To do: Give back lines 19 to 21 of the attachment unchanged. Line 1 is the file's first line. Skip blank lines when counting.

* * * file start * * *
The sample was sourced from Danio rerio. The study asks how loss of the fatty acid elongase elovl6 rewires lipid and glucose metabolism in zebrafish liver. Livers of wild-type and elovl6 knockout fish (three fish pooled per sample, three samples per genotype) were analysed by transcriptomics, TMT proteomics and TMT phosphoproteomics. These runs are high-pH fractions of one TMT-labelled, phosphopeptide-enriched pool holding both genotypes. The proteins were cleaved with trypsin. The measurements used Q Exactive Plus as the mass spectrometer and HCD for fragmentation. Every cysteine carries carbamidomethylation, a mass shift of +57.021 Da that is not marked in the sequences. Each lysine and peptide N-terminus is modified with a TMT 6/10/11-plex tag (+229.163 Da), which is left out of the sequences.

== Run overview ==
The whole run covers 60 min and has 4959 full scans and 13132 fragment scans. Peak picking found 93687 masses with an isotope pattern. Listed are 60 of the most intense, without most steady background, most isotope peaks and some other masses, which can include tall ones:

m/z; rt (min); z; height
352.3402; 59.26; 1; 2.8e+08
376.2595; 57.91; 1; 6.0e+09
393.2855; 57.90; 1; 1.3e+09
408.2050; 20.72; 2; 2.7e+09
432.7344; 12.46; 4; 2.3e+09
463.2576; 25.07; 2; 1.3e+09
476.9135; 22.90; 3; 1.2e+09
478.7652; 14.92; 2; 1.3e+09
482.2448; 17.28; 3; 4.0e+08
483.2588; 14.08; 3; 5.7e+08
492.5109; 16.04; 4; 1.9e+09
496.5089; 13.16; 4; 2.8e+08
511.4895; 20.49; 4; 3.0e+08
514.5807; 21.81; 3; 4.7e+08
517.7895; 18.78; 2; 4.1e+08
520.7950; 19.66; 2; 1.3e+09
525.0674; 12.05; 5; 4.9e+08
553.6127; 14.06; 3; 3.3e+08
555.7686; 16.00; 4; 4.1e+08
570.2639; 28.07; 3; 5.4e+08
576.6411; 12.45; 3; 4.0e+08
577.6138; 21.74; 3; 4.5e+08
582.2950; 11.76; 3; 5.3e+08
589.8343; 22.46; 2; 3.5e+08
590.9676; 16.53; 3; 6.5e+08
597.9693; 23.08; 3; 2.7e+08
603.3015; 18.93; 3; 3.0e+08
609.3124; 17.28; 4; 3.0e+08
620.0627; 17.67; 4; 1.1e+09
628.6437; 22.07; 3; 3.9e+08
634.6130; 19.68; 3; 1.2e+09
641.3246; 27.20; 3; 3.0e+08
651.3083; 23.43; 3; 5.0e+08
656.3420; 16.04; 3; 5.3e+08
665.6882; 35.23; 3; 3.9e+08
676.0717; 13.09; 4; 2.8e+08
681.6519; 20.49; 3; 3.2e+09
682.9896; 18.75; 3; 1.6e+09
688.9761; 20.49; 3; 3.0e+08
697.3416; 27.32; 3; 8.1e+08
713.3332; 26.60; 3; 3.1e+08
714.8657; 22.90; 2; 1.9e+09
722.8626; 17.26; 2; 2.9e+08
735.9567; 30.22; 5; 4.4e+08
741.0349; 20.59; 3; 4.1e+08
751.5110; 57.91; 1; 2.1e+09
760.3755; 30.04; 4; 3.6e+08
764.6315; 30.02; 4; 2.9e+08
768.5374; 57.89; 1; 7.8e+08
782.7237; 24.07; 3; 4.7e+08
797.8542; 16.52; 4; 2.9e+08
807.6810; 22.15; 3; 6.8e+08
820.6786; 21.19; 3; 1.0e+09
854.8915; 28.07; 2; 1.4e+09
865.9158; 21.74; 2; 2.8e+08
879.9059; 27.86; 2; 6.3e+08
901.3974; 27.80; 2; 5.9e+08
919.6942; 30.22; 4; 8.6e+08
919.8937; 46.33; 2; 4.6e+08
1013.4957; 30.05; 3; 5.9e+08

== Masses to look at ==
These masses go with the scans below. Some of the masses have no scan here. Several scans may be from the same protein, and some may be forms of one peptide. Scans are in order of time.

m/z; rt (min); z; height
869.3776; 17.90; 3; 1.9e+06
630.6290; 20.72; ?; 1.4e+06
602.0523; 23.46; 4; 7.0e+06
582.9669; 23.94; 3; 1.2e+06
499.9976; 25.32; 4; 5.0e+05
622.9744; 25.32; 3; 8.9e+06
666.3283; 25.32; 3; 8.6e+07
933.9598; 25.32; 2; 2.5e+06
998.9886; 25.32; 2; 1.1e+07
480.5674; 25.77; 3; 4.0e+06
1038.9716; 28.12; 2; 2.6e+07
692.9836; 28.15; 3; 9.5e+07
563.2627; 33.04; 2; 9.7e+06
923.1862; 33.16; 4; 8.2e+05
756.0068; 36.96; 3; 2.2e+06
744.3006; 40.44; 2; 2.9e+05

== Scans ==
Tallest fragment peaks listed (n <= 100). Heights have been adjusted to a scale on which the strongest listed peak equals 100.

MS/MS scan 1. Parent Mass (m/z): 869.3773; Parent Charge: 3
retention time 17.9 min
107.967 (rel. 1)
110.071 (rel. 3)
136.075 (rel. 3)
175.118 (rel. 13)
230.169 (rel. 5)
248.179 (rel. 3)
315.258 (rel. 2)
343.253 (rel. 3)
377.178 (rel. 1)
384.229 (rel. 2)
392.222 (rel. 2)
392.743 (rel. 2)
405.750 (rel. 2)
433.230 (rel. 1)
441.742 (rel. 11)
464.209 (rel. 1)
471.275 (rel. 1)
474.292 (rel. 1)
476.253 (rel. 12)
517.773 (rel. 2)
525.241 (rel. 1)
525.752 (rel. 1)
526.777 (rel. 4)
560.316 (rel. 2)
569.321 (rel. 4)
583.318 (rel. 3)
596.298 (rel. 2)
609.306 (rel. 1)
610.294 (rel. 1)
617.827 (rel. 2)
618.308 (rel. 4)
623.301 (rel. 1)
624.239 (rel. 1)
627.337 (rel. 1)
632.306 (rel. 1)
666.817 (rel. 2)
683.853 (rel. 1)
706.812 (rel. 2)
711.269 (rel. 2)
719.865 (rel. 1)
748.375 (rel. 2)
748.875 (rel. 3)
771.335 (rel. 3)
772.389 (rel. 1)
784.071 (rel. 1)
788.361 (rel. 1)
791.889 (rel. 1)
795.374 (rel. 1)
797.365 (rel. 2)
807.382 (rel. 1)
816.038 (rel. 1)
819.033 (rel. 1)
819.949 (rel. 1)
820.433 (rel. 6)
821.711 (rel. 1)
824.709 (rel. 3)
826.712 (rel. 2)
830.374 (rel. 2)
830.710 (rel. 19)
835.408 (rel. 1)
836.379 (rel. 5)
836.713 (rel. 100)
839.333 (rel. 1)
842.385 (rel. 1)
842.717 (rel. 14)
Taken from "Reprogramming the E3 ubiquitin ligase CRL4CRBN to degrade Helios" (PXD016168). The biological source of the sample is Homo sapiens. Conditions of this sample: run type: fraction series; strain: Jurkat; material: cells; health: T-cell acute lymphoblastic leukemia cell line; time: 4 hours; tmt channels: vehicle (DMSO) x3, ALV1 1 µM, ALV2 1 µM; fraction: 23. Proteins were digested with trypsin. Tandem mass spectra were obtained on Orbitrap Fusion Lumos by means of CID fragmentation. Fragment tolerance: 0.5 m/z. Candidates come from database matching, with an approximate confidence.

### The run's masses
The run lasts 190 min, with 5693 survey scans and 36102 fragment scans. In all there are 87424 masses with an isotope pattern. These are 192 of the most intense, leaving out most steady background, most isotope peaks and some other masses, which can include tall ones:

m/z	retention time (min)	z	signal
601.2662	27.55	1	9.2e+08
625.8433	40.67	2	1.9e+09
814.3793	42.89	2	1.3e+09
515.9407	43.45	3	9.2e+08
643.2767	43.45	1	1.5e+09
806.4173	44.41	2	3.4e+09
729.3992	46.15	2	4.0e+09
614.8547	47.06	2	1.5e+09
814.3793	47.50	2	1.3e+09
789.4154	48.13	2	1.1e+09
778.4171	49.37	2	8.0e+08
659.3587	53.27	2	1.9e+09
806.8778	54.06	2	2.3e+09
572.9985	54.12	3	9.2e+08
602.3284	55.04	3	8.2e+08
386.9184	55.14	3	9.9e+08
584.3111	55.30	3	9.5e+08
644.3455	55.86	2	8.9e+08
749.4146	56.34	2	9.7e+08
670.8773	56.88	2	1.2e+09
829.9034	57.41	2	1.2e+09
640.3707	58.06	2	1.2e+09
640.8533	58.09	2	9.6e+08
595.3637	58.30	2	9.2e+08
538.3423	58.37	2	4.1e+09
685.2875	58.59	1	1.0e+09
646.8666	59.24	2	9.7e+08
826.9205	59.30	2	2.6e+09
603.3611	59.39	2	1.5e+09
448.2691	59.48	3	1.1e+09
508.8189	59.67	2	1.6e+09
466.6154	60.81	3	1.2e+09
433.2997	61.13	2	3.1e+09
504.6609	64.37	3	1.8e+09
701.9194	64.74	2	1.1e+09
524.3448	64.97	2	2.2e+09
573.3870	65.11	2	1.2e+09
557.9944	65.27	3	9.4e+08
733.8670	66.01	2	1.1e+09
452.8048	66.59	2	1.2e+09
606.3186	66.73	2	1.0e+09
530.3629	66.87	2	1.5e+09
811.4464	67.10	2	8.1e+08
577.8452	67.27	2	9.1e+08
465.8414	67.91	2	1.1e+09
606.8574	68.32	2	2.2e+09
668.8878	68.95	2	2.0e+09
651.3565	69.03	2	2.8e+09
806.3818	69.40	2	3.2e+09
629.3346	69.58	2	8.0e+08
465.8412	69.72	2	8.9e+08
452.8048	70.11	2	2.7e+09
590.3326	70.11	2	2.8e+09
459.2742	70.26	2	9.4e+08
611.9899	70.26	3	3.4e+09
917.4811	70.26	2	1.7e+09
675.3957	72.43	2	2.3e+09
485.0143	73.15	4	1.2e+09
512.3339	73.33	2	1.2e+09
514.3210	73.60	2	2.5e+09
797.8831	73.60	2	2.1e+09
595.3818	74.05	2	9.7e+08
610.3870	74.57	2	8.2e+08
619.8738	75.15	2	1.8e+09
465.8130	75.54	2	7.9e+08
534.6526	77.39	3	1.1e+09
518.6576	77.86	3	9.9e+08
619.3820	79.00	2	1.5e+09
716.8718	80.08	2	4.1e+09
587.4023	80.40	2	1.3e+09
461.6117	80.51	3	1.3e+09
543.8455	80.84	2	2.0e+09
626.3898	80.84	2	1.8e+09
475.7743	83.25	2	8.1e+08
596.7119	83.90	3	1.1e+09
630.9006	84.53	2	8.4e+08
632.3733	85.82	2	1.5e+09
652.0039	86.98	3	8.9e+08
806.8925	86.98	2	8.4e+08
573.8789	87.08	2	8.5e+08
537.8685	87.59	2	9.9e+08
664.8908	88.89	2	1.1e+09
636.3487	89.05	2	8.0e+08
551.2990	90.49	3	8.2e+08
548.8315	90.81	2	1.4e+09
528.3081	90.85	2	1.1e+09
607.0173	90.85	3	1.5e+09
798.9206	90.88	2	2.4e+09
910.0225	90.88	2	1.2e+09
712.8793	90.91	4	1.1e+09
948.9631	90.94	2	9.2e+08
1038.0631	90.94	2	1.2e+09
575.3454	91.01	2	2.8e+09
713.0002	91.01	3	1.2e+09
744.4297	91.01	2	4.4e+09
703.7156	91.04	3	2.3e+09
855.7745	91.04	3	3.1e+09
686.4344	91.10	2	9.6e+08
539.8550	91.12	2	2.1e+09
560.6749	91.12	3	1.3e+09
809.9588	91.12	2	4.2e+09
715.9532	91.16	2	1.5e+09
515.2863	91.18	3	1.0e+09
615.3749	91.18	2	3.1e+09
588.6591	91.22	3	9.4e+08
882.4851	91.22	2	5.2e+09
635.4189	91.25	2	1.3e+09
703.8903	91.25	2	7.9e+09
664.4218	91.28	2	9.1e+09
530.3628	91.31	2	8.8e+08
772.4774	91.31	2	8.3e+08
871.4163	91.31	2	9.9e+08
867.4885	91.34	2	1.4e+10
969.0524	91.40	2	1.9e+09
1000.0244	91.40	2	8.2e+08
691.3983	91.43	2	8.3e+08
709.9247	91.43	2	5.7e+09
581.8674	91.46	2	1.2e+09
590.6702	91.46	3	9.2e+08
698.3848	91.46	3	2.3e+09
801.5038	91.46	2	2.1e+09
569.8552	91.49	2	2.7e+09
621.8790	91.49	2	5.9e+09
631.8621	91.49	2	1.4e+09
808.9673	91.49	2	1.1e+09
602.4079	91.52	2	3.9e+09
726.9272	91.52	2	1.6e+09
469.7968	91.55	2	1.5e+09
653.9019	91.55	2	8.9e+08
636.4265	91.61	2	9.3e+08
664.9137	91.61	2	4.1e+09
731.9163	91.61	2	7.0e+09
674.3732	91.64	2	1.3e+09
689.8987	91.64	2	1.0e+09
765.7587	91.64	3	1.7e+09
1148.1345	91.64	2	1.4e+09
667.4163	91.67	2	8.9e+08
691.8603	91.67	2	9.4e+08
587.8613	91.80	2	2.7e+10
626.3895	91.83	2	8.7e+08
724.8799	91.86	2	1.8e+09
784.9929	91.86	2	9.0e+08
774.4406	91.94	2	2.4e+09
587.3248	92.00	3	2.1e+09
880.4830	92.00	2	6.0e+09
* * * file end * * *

517.7895; 18.78; 2; 4.1e+08
520.7950; 19.66; 2; 1.3e+09
525.0674; 12.05; 5; 4.9e+08